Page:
CHECK OUT an Air Force website on R&D funding opportunities.as well as the service's science and technology strategy.


Source: National Center for Science and Engineering Statistics. Click here for a larger interactive version showing numbers. 

Source: NCSES. Click here for a larger, interactive version showing numbers. (Figure 5A-2)


A CRISIS APPEAL TO FACULTY: in a recent essay in Inside Higher Ed, engineering deans Steven W. McLaughlin of Georgia Tech, Alec D. Gallimore of the University of Michigan, and Robert D. Braun of the University of Colorado write that “our three colleges are in the midst of a student mental health crisis.” They’ve each known students who have taken their own lives and note that deans regularly discuss ways to help depressed students. While many universities have expanded counseling services and even placed counselors inside academic programs, it’s not enough, they say. Faculty members should get more involved, since they may be first to spot rising absenteeism, declining performance, and other signs that a student is struggling. To prepare faculty for this new role, Michigan publishes online advice that covers a dozen different mental-health scenarios and how to handle them. And last fall, Georgia Tech sent all faculty members a guide to identifying and dealing with a distressed student.

A PRODUCTIVITY BOOST: "Increases in government-funded R&D for an industry or a firm result in significant increases in private sector R&D in that industry or firm. A 10% increase in government-financed R&D generates 4.3% additional privately funded R&D. An analysis of wages and employment suggests that the increase in private R&D expenditure reflects actual increases in R&D employment, not just higher labor costs." So write the authors of a recent National Bureau of Economist Research paper


TACTICAL TRANSIT: This term describes projects that can be implemented within one to two years; use impermanent or low-cost materials; cost much less than a typical capital project (usually less than $100,000); seek to build upon the design of infrastructure; are of short duration, but part of a larger or longer-term effort; are  used to accelerate implementation of transportation infrastructure; or "all of the above." A National Academies report documents the current state of the practice of such quick-build projects.

DEEP DECARBONIZATION: A National Academies workshop scoped out "the major technical, operational, financial, societal, and political challenges and opportunities of deploying decarbonization technologies in the U.S. economy." Read the report.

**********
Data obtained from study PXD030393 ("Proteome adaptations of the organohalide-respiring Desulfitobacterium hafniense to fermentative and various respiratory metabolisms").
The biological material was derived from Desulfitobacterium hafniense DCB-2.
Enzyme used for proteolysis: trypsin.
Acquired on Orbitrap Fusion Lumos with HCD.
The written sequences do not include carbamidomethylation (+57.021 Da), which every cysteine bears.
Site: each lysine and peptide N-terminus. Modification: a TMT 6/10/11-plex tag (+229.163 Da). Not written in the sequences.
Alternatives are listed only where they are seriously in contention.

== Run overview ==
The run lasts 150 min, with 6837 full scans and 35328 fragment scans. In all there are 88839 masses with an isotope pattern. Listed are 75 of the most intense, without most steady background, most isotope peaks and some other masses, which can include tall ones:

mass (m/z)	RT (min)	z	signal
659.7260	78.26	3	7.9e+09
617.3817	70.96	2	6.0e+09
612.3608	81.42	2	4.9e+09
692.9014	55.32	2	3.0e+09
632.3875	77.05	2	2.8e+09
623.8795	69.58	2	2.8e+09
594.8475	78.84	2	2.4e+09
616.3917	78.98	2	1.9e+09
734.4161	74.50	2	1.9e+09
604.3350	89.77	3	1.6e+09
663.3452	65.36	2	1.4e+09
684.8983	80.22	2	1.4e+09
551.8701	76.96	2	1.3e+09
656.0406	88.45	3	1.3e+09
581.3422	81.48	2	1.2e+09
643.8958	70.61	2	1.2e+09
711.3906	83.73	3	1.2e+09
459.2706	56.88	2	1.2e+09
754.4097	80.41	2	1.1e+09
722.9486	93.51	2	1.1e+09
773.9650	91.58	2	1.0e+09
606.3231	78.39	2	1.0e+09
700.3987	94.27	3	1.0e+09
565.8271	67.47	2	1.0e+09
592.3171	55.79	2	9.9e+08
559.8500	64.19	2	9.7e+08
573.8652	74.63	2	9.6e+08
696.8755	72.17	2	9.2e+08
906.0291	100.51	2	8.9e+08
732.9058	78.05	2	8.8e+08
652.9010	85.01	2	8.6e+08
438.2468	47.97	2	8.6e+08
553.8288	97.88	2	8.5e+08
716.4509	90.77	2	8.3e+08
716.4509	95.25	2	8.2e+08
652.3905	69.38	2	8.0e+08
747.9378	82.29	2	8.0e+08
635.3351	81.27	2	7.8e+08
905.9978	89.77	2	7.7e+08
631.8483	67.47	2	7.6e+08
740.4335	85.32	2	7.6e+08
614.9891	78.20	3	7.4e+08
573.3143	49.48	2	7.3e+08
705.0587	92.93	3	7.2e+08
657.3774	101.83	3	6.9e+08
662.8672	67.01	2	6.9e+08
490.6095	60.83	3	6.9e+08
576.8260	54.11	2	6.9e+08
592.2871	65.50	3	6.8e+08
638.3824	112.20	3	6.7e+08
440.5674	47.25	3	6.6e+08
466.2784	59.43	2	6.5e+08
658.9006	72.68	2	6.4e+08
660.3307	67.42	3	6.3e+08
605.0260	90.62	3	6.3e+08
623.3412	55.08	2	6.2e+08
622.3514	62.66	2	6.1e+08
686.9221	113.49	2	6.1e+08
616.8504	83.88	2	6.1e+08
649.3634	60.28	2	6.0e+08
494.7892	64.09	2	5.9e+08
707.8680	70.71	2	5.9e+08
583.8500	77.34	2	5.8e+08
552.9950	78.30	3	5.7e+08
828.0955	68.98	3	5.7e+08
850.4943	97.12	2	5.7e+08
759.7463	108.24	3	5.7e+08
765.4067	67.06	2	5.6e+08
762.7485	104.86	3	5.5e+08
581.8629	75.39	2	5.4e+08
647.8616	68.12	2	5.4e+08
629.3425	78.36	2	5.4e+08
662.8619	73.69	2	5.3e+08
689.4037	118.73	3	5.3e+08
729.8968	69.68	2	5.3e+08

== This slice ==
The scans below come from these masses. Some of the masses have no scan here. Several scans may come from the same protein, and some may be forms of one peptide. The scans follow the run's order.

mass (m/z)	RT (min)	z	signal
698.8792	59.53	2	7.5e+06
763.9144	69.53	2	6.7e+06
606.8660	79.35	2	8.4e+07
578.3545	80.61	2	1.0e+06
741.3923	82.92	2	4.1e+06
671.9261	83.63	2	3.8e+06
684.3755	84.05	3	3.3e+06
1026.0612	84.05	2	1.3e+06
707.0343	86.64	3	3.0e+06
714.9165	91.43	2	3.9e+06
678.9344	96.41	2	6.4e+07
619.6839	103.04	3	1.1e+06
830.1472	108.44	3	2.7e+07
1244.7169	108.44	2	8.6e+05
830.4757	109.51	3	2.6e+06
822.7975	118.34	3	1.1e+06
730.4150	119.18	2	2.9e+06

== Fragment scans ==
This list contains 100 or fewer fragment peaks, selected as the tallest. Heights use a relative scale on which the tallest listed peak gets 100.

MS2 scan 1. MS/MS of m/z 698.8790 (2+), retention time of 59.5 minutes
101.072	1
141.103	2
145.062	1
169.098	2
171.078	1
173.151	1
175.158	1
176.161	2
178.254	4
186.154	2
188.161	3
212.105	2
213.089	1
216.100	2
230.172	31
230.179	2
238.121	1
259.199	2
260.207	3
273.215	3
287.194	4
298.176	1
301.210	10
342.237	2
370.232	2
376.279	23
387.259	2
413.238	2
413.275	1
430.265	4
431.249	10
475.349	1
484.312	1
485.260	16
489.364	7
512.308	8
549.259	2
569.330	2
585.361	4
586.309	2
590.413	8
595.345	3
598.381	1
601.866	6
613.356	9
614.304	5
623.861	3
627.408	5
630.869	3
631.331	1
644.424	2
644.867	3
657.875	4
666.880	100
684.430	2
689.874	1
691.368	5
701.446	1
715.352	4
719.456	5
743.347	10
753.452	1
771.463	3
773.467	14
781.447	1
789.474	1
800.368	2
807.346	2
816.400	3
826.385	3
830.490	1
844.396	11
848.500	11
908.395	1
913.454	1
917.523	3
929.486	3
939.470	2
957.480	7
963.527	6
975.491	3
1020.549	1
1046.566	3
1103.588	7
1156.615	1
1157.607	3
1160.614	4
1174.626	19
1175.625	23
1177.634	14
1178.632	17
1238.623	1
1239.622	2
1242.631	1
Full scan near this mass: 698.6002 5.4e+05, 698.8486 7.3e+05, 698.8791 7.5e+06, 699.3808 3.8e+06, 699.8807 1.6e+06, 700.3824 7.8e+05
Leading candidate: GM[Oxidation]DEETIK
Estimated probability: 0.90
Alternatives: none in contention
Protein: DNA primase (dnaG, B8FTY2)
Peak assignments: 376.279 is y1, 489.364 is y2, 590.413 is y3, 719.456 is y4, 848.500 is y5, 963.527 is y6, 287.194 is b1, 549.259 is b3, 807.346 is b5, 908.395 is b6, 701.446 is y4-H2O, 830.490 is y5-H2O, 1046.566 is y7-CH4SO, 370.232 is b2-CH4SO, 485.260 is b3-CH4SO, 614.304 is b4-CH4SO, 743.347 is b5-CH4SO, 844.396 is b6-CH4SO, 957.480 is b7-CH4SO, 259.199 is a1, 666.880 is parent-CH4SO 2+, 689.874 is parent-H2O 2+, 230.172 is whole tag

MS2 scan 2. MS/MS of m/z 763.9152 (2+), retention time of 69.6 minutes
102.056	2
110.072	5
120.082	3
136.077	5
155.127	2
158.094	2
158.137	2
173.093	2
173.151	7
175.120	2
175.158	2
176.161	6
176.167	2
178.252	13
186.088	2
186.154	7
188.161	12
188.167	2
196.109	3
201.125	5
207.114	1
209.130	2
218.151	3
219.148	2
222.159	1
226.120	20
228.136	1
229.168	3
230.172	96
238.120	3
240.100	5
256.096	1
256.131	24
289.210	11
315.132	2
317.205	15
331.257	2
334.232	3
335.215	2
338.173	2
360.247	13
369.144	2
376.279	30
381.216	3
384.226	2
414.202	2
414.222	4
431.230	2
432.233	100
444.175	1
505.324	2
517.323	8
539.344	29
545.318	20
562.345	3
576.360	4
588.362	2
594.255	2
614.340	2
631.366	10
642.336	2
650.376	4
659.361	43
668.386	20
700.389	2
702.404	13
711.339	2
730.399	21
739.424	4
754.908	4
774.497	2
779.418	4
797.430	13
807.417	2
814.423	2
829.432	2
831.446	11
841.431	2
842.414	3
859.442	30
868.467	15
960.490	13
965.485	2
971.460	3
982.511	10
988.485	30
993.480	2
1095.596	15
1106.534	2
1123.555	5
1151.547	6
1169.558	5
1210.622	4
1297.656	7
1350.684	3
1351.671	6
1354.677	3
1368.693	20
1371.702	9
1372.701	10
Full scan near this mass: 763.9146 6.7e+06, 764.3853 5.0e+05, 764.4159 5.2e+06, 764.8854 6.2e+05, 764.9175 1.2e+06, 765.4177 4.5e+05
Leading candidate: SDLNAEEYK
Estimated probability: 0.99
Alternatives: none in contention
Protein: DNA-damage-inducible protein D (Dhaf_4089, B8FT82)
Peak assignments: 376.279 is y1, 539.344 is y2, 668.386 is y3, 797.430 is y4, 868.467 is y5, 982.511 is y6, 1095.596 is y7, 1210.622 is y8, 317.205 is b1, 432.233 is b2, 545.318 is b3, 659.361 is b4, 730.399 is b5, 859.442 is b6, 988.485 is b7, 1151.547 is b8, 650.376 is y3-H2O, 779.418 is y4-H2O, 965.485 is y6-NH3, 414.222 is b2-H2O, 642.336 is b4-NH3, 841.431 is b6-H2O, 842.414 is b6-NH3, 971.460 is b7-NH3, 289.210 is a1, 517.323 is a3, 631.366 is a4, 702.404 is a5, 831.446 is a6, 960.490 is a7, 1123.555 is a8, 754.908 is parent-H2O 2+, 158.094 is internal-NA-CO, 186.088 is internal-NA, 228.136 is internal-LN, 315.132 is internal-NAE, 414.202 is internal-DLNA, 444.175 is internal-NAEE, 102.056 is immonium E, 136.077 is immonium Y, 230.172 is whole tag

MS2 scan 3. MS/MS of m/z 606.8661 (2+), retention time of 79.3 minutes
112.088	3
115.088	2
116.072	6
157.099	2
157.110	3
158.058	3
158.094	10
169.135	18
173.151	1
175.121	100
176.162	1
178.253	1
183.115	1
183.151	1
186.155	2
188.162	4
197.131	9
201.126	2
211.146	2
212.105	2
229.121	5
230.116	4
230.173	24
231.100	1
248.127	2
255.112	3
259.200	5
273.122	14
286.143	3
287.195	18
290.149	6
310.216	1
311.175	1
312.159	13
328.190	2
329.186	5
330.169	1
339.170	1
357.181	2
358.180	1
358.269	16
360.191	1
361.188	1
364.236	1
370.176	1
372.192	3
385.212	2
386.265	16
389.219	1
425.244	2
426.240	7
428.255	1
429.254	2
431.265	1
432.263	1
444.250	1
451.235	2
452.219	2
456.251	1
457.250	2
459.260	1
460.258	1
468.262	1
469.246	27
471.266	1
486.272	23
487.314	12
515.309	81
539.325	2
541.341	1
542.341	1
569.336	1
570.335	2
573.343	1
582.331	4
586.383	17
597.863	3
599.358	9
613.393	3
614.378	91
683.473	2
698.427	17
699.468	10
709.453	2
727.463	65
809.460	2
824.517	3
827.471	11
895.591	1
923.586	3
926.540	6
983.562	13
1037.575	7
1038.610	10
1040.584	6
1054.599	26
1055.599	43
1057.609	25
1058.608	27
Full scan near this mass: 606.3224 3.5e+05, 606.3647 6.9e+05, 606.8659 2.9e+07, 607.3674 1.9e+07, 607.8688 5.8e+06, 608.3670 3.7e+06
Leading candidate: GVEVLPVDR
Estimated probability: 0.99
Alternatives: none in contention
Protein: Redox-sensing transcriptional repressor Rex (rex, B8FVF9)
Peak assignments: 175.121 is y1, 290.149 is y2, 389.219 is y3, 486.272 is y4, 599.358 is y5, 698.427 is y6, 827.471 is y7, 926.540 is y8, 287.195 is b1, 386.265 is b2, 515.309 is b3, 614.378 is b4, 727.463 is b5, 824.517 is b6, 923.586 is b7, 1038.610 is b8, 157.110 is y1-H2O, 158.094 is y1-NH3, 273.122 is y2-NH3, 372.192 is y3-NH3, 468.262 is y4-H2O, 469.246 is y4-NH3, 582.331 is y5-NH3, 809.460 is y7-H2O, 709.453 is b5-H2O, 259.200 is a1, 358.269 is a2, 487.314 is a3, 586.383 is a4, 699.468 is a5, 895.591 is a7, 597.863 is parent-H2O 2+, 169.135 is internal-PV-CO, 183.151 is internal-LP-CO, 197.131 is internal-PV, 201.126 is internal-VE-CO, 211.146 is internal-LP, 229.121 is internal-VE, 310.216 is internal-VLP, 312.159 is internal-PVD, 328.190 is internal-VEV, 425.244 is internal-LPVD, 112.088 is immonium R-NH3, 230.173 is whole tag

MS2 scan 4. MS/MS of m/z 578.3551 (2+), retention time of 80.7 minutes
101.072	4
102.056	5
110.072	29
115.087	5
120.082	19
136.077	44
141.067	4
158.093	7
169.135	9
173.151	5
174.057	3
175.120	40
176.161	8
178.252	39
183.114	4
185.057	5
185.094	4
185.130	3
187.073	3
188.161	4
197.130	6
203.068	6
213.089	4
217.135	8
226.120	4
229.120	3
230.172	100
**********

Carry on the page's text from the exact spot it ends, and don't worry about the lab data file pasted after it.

GLOBAL DEANS' DIVERSITY AWARD: After receiving 48 entries from 18 countries around the world - the highest number of eligible entries in the history of the award - we are thrilled to announce the 14 exceptional projects shortlisted for the 2019 Airbus GEDC Diversity Award! Find details on this video.

A QUICK START FOR NEW FACULTY: "With the proper guidance, new faculty members can be turned into quick starters," states the promo for a webinar featuring Rebecca Brent of Education Designs, Inc. and Richard Felder of North Carolina State University. It "briefly outlines measures that engineering deans, department heads, and senior faculty members can take to help new engineering faculty members reach quick-starter status, and points to on-line resources that provide details on the design and implementation of the measures. Register here.

SUBSCRIBE TO THE ACCELERATOR: ASEE's free monthly newsletter for undergraduate and graduate students has a wide array of resources: scholarship and internship/co-op listings, student news and essays, podcasts, professional development resources (e.g., advice on how to get an internship and how to make the most of it), and academic advice - plus entertaining engineering videos. Tell your students! Click here to subscribe. Send content to Jennifer Pocock at j.pocock@asee.org.

FIRE UP THE FUTURE WITH eGFI: Filled with engaging features, gorgeous graphics, and useful information about engineering colleges and careers, the latest edition of ASEE's award-winning Engineering, Go For It is sure to get your students excited about learning - and doing - engineering!

Order Your Copies